Schools chief says finances at 'bare bones'

April 27, 2003|by TAMELA BAKER

"Contrary to public belief," Washington County Superintendent of Schools Elizabeth Morgan told the County Commissioners earlier this month, "we're efficient and a lean and mean operation."

The occasion was the School Board's presentation of its annual request for funding from the county government. This year, the Board asked for $7.1 million more than last year's $70.1 million allotment.

School officials said it was the minimum amount needed to meet new federal requirements in a system they felt was already "doing more with less than any other school system in the state," Morgan said.


During a recent interview at her office, Morgan said the perception among some county residents that there's an abundance of "wealth on Commonwealth" - the location of the School Board's administrative offices - is a myth.

"We're at bare bones," Morgan said. "The average salary here is $60,000; these are people at the top of their careers. If I eliminated 10 of those, it would be like eliminating the command in the Iraqi war - and we would've only netted $600,000.

"There are not enough people here to eliminate to close the gap," she said.

Deputy Superintendent Patricia Abernethy said many of the administrators remain in their offices working late into the evening.

"It shows a commitment to improving the system," she said. "There's a wonderful work ethic here."

She said there are only two academic supervisors for grades K-5, which includes students at 29 sites.

According to the Maryland State Department of Education, the overall average teacher salary in Washington County for the 2002-03 school year was $44,919, which ranks 16th out of the 24 jurisdictions in the state. That's slightly above the county's median household income of $44,450 in 2001, the latest figure available from the Maryland Department of Planning.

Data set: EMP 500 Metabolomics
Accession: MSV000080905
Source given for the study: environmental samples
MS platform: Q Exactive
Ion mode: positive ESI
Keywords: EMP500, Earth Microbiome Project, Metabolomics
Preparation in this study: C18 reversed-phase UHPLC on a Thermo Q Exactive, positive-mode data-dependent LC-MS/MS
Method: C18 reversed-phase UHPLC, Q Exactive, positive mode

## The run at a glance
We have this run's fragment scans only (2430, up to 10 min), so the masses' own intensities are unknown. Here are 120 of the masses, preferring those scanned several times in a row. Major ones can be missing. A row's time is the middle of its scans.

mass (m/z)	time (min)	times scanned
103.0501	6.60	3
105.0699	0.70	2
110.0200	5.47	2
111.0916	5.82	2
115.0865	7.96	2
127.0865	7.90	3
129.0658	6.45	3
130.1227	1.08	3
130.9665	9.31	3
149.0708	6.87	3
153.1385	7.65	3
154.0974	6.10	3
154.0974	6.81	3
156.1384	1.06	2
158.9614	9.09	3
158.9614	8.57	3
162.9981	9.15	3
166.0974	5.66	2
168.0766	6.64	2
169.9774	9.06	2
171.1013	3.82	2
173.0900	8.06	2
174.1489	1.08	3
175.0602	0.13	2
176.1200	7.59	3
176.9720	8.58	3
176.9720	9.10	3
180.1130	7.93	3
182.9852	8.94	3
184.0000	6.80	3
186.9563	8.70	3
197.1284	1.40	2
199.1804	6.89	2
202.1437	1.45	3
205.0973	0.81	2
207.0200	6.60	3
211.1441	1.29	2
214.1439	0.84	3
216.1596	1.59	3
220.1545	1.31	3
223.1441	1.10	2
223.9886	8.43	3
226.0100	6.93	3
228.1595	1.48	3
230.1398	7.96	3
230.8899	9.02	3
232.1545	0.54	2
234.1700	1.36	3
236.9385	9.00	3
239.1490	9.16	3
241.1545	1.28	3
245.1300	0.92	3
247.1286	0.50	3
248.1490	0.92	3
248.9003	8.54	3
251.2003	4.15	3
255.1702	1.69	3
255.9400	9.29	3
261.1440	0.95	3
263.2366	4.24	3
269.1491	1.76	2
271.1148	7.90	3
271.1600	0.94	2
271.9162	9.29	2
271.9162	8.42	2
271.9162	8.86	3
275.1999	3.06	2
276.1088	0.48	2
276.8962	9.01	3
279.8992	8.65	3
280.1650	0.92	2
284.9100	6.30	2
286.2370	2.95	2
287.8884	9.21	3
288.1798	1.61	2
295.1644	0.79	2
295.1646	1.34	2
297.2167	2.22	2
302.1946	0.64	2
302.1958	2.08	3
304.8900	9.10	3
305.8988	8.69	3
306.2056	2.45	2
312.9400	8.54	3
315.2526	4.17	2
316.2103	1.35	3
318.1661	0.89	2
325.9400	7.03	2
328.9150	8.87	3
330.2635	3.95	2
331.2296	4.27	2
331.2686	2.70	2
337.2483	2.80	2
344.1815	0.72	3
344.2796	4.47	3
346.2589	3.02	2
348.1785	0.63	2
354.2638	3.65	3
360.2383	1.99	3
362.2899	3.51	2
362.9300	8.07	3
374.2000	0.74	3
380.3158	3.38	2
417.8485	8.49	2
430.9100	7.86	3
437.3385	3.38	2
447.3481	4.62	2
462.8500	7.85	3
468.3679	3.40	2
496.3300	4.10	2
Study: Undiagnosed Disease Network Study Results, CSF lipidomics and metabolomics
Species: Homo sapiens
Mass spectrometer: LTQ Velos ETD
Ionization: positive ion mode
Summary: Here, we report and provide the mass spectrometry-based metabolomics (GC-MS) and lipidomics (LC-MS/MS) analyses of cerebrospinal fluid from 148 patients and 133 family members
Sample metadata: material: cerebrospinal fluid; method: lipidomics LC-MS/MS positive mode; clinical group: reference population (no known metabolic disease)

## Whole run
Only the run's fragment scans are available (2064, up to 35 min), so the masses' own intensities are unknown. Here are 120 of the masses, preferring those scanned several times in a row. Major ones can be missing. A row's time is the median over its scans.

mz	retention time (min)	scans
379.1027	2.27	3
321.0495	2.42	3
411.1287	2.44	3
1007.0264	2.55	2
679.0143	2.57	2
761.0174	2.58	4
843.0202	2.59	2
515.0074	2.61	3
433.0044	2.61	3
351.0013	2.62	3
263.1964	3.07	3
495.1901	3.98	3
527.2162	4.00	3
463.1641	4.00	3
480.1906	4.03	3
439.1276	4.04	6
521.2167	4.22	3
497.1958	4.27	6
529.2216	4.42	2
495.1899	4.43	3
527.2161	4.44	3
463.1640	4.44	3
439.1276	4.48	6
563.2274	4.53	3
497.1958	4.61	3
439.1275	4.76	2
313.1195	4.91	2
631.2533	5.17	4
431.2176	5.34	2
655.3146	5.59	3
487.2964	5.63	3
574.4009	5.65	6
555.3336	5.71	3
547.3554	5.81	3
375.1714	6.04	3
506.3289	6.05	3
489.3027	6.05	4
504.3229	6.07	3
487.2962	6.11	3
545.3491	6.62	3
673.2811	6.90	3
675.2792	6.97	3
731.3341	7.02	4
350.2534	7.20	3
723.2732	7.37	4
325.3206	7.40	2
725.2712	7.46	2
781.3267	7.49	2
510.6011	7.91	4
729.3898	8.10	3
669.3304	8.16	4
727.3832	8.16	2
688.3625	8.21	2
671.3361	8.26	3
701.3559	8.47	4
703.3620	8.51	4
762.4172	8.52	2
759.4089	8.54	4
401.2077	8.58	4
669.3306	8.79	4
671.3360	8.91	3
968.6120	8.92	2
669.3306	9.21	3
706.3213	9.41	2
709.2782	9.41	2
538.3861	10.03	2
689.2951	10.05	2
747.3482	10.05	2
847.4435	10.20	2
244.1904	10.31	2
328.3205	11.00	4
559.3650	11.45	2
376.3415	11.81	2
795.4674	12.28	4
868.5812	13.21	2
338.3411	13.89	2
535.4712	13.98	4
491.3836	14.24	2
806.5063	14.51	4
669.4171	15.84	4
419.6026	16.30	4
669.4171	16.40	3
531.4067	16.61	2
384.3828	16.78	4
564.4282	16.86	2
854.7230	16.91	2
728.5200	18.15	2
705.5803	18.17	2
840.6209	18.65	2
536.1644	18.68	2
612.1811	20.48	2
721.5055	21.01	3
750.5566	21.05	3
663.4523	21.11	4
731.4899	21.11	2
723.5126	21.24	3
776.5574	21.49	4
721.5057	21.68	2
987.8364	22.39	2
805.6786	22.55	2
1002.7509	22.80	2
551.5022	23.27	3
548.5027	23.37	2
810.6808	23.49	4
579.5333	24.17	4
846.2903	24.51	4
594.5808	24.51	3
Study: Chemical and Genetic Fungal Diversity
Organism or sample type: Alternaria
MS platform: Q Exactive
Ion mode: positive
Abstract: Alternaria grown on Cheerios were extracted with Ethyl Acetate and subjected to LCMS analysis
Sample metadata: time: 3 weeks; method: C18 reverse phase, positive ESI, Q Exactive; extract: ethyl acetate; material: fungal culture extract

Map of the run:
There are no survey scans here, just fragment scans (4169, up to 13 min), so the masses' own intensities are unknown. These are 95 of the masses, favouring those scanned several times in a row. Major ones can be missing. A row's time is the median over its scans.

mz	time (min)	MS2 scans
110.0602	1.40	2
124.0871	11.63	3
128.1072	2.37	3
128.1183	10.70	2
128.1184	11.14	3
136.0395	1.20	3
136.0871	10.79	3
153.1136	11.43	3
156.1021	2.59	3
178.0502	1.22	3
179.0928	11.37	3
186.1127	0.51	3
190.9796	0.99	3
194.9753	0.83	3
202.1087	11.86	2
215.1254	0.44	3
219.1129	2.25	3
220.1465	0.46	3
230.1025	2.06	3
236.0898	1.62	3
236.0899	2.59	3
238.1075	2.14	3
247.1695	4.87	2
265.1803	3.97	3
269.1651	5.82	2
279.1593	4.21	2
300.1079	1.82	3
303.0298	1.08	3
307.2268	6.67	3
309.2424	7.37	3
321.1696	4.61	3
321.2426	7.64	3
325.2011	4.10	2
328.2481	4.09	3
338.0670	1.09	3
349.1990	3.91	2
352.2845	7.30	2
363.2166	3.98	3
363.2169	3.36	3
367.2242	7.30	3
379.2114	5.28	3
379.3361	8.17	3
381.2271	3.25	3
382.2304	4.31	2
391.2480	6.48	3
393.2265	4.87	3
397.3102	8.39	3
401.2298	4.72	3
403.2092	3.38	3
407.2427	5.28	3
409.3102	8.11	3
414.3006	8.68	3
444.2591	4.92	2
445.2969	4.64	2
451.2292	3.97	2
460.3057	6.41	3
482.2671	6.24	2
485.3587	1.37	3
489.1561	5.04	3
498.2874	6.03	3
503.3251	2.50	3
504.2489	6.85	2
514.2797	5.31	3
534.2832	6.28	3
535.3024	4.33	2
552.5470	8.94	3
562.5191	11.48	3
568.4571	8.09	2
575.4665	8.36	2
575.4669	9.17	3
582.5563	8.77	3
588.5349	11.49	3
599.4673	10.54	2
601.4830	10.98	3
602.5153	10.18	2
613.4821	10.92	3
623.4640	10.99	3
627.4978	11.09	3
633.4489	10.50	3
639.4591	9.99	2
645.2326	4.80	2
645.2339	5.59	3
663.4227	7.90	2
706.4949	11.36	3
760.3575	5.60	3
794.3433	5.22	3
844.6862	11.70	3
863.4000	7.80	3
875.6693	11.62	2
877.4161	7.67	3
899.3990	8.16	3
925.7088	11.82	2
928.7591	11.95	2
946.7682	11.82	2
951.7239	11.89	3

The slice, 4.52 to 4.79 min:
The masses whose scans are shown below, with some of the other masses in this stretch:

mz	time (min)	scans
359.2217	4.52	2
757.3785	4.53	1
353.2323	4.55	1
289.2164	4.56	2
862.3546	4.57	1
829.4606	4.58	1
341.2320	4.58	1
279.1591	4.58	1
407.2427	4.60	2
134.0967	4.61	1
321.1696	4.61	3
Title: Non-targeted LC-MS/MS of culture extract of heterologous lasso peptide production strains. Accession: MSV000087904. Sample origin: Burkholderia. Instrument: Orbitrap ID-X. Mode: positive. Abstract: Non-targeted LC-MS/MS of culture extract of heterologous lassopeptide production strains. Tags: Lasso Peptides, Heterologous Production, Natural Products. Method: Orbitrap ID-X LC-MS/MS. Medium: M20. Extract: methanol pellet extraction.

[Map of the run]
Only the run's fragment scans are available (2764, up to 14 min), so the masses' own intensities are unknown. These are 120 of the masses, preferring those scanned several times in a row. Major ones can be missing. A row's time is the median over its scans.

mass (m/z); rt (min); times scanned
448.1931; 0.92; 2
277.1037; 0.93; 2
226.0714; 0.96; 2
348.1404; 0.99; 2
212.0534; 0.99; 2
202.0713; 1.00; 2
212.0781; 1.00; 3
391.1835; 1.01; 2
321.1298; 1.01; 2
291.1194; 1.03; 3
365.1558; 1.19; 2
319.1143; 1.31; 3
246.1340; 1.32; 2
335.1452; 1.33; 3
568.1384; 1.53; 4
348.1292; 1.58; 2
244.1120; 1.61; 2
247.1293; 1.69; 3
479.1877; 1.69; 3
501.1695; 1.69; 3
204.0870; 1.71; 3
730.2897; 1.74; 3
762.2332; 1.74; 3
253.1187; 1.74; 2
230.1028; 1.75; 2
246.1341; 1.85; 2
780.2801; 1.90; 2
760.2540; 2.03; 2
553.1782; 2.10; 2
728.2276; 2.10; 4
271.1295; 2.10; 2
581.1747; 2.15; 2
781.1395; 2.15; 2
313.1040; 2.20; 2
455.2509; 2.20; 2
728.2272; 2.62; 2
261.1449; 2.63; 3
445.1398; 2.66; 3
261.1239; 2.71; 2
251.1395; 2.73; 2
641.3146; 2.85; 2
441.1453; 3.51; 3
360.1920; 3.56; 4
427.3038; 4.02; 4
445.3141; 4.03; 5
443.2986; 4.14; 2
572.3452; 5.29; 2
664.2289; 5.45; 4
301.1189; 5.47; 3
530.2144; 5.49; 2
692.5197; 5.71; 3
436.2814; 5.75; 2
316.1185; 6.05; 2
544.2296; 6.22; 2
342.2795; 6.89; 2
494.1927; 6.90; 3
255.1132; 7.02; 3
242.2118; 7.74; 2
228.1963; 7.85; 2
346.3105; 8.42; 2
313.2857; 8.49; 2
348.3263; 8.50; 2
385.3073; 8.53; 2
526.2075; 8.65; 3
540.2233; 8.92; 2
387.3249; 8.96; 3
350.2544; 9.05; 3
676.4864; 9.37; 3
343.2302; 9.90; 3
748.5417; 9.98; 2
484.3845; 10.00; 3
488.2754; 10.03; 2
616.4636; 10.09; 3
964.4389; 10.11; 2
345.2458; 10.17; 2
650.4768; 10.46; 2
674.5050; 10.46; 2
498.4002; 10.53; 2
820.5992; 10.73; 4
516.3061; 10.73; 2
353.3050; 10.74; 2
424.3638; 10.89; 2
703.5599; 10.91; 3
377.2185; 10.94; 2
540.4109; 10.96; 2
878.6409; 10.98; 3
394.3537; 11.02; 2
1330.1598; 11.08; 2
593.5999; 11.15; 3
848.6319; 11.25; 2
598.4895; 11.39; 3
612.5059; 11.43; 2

William Blum, chief operating officer for the School Board, said Washington County is the 12th wealthiest in the state. The county's median household income - one of several criteria used in calculating its wealth - ranks 15th.

Teacher salaries

Washington County ranked 18th in the state for starting teacher salaries, 22nd in salaries for mid-level teachers with graduate degrees and 19th for maximum teacher salaries, according to the state Department of Education.

Washington County schools employ more staff members for the student population than counties with comparable enrollment, according to data from the state Education Department.

For the county's 2001-02 enrollment of 19,961 students, its schools employed a total of 2,392 staff members. Of those, 1,686 were instructional staff - teachers, guidance counselors, librarians and aides - and 706 were noninstructional staff, including administrators and support staff.

Support staff includes technicians, custodial workers, secretaries and some bus drivers, among other positions.

By comparison, the two counties closest to Washington County in enrollment - Calvert and Charles counties, which are also two of Maryland's richest counties - employed proportionally fewer staff members for their student populations.

Calvert County, with a student enrollment of 16,651, employed 1,841 staff members, of which 1,335 were instructional and 505 were noninstructional. Charles County, with a student enrollment of 24,001, employed 2,490 staff members, including 1,838 instructional and 652 noninstructional.

Washington County school officials say the number of support staff members has decreased, particularly in the areas of facility repair and custodial work. They also say each technology staff person, responsible for computer maintenance, handles 409 computers, compared with 294 computers per person in neighboring Frederick County schools.

High hopes

Although they'd never done it before, Morgan said she believed the County Commissioners would fully fund the School Board's request for new money in its operating budget for next year. The commissioners tentatively whittled the board's request of $7.1 million down to $3.7 million.

Morgan said she thought the commissioners would come up with the full amount because they understand the school system is under pressure to raise student performance levels and teacher standards under the federal No Child Left Behind education reforms.

"I think we came in with a very realistic figure," she said.

School officials said they had reduced their request for new money from the state and the county by about $11 million before it was presented to the commissioners.

Chris South, director of Budget and Finance for the School Board, said the original wish list from school officials totaled $34 million in new money from the state and county.

"I knew we'd never get that," Morgan said, "so I told them to go back and cut."

That figure was cut to about $13.8 million, South said, with $6.7 million requested in state money - which is waiting approval - and $7.1 million requested from the county.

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